Before readers go screaming about the implausibility of this view, consider that it is entirely possible that Big Joe Curly could grease the palms of editors to get his article in the peer-reviewed literature. Let’s assume he does. If Big Joe Curly slips several Benjamins in the pocket of the editor, and then suddenly his article appears, it is not Big Joe Curly, but we, who are saddled with the responsibility of demonstrating that Big Joe Curly has engaged in such duplicity. Maybe that seems unfair, but all is not closed to us.
We can impugn the credibility of his article in a variety of ways. We can do so on our blogs, we can do so by inaugurating a public smear campaign, or we can do so by affixing creepy video technologies to the trees outside his house. Some of these approaches are better than others, obviously.
An important second observation, therefore, is not only that we have ways of challenging Curly’s article, but also that when challenging it, we can say anything at all. We can do anything. We can say that Big Joe Curly likes to torture snail fetuses, for instance, and we can post sicko-pictures of him wearing a hoodie and slurping butter off the backs of baby escargot. The world is our mollusca. So even here we need a way to ensure that our criticisms are not entirely misguided, are not fallacious. We need a way to ensure that our criticisms hit up Big Joe Curly and not Soft Larry Cuddly.
Now, as I’ve said numerous times in the past, in the case of climate science, this is the system of peer review. When something appears in a respectable, reputable location, that’s something you can put your money on. Fortunately for all of us, there are multiple respectable locations, assorted around a range of scientific concerns, and they are not limited to the top journals in climate science. Blogs, unfortunately, aren’t those locations. Blogs are you and me tittering to one another over brandy and chocolate about Peter Pan’s panty lines.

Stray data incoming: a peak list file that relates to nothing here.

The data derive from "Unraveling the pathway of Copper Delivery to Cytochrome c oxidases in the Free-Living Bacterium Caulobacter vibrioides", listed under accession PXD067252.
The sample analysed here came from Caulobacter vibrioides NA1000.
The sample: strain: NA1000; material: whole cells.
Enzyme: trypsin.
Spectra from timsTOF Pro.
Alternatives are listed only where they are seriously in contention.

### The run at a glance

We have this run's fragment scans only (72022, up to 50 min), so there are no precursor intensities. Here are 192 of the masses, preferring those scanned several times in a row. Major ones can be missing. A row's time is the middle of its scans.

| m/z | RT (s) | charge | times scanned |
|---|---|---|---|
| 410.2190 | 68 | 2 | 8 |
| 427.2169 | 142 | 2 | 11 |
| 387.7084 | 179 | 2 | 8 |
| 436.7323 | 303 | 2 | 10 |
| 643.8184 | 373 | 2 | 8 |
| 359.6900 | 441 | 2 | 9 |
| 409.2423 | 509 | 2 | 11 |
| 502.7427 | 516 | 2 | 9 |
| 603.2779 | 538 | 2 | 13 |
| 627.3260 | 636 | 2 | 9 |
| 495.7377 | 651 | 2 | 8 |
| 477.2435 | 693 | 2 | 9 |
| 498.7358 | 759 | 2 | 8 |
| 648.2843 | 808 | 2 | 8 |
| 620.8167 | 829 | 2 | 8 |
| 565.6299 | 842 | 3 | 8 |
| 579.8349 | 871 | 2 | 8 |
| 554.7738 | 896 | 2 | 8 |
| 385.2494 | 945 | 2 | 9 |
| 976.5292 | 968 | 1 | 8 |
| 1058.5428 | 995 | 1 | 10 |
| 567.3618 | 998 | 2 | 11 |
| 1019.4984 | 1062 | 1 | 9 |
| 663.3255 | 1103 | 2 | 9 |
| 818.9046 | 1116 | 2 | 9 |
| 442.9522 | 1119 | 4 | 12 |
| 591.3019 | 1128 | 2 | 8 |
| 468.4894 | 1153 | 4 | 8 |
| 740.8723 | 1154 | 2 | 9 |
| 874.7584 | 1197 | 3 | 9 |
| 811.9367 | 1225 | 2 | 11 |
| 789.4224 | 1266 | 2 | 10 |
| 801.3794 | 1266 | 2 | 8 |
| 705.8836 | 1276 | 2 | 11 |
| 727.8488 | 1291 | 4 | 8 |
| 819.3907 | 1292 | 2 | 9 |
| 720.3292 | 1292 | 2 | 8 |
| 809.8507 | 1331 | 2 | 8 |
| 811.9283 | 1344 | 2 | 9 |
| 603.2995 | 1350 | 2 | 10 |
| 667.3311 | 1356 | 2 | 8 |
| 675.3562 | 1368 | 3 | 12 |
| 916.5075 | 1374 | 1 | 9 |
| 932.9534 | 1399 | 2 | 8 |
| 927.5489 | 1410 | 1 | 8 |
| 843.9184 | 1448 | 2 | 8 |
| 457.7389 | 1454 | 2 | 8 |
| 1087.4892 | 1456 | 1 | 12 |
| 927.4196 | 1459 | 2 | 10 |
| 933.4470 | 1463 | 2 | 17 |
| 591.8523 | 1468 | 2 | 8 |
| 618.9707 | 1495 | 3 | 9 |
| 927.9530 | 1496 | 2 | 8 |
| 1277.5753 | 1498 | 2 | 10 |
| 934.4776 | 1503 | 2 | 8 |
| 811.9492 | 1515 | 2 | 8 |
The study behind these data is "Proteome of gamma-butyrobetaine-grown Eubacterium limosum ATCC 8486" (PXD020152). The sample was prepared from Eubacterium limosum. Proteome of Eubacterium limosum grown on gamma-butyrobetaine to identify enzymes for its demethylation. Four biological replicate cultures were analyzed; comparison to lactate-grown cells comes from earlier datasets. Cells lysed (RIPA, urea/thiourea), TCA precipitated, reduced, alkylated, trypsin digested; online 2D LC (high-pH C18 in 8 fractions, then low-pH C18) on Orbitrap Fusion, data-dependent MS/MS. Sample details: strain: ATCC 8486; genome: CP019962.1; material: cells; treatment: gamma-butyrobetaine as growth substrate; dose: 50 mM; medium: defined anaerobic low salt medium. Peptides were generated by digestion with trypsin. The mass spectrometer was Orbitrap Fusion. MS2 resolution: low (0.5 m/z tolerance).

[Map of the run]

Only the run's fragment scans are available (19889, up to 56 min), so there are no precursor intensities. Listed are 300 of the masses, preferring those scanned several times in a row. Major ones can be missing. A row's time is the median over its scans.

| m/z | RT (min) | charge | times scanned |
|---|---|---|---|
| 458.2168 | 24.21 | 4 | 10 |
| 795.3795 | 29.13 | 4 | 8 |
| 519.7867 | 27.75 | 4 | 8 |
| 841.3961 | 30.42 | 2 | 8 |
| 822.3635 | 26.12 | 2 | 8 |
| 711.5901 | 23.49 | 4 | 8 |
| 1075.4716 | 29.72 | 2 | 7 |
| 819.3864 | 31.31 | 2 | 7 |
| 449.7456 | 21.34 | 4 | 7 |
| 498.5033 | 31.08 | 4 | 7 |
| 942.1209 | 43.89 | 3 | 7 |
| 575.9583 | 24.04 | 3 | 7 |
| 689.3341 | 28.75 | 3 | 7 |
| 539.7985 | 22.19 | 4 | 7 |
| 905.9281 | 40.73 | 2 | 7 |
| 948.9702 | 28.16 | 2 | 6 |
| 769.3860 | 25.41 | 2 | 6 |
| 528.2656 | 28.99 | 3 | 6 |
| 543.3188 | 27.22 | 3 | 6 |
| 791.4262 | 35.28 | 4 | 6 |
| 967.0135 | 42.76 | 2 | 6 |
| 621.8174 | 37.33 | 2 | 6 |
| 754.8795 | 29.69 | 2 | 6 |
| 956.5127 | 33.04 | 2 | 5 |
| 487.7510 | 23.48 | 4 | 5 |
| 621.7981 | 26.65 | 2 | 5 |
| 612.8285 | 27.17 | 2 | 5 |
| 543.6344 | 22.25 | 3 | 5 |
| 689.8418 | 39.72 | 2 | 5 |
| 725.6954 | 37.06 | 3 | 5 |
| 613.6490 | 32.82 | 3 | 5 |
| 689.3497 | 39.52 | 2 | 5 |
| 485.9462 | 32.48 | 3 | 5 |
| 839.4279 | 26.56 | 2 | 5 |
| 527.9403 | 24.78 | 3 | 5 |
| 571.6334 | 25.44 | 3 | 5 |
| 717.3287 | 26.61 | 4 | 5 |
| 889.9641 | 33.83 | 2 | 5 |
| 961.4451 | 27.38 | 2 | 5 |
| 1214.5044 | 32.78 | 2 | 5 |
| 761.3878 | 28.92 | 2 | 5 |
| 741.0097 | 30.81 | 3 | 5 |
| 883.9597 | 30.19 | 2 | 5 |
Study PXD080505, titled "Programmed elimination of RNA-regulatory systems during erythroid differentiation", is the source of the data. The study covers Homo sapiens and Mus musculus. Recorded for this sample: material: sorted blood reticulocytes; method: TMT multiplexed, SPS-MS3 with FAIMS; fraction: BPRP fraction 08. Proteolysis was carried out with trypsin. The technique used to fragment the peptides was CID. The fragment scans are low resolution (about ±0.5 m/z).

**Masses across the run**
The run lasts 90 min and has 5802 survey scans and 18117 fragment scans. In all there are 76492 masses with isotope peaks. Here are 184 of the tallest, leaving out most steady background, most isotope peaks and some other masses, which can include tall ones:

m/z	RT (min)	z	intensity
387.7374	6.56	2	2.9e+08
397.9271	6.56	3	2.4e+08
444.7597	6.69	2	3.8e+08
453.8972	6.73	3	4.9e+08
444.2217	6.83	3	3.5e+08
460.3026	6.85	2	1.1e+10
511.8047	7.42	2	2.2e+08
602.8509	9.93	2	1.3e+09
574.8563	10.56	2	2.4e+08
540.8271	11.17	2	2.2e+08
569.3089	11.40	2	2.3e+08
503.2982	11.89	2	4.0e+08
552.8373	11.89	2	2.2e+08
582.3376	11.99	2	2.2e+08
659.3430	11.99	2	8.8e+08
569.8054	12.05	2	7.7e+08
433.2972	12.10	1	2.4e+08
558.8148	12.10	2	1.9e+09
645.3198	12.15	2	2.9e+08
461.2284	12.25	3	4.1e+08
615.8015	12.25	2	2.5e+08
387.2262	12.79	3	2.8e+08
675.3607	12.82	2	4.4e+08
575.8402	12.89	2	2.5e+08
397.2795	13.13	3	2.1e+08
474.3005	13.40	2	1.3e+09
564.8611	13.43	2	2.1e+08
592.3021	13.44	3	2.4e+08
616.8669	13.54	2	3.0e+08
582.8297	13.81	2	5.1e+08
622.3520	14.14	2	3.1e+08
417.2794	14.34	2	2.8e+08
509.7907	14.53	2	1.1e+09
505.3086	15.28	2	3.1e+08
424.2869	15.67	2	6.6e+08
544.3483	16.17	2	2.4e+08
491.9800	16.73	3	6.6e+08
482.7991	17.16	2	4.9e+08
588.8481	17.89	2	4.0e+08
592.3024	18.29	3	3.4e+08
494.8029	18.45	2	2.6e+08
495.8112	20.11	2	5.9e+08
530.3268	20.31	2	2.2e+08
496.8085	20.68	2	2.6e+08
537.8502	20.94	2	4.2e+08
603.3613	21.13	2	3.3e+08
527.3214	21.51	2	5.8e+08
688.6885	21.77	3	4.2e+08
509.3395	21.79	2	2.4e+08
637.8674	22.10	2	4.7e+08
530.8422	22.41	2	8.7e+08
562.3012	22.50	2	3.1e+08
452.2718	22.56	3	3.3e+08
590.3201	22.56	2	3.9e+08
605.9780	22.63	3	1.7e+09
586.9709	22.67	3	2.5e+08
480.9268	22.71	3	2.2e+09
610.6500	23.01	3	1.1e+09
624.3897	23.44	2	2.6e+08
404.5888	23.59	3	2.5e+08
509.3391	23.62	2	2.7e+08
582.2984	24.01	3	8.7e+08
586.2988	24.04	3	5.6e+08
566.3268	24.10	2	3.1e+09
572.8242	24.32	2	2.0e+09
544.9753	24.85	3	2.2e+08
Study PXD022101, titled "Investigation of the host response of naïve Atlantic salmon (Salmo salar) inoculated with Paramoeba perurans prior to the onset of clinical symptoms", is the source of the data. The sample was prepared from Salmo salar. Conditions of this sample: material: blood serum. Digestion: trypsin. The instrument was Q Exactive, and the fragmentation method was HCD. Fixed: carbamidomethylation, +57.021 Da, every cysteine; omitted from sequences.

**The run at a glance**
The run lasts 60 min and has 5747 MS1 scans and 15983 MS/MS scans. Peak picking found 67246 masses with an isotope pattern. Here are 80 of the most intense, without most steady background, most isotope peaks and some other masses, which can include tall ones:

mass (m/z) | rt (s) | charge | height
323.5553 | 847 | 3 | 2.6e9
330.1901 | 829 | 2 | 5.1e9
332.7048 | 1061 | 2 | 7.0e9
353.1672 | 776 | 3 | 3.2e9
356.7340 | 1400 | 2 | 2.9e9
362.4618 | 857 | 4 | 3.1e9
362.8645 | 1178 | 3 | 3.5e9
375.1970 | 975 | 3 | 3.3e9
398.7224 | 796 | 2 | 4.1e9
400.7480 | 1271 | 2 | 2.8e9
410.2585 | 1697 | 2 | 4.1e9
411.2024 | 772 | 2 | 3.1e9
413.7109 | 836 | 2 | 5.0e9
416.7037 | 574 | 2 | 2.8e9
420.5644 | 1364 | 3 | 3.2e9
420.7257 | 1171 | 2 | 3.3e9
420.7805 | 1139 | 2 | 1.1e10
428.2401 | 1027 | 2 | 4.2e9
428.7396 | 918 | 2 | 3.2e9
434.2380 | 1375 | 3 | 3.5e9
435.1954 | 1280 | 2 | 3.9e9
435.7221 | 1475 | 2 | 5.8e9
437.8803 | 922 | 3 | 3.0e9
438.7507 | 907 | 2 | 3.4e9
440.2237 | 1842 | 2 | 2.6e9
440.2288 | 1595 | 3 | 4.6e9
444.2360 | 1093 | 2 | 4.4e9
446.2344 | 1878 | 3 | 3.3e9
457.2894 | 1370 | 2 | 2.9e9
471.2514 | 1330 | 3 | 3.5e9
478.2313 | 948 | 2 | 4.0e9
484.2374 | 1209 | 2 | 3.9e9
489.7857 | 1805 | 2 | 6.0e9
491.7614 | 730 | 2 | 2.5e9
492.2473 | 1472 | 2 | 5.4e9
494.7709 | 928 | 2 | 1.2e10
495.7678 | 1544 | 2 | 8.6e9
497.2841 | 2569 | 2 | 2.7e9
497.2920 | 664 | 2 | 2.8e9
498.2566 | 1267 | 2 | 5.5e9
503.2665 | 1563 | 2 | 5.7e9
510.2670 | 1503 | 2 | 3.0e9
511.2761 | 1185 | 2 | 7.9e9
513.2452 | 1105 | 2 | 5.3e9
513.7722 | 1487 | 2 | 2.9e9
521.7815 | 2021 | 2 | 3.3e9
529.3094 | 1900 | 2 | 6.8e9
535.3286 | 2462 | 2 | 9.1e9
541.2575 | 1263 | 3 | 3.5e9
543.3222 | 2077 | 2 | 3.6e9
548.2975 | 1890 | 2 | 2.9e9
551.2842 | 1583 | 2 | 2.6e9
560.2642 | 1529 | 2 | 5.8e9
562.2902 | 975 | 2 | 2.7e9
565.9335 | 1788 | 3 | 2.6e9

So to put this differently: in the end, it does, of course, matter how X is uttered, and it also matters whether it is truth-apt, but when it comes to ruling on the strength of the claim, we still have to defer to what’s in the literature, regardless of how it got there. The important thing in this case is that criticism of what’s in the literature goes through channels that make it to authors and editors to alter what’s in the literature. If we later want to impugn how it got there, we can and obviously should do that. But just as we have to rely on the peer-reviewed literature for our scientifically established claims, we also have to rely on other procedures to establish the strength of our claims about the procedural legitimacy of their appearance. Just as I am required to withhold judgment on an accused’s innocence or guilt until they are proved guilty “in a court of law,” so too with the claims in the peer-reviewed literature.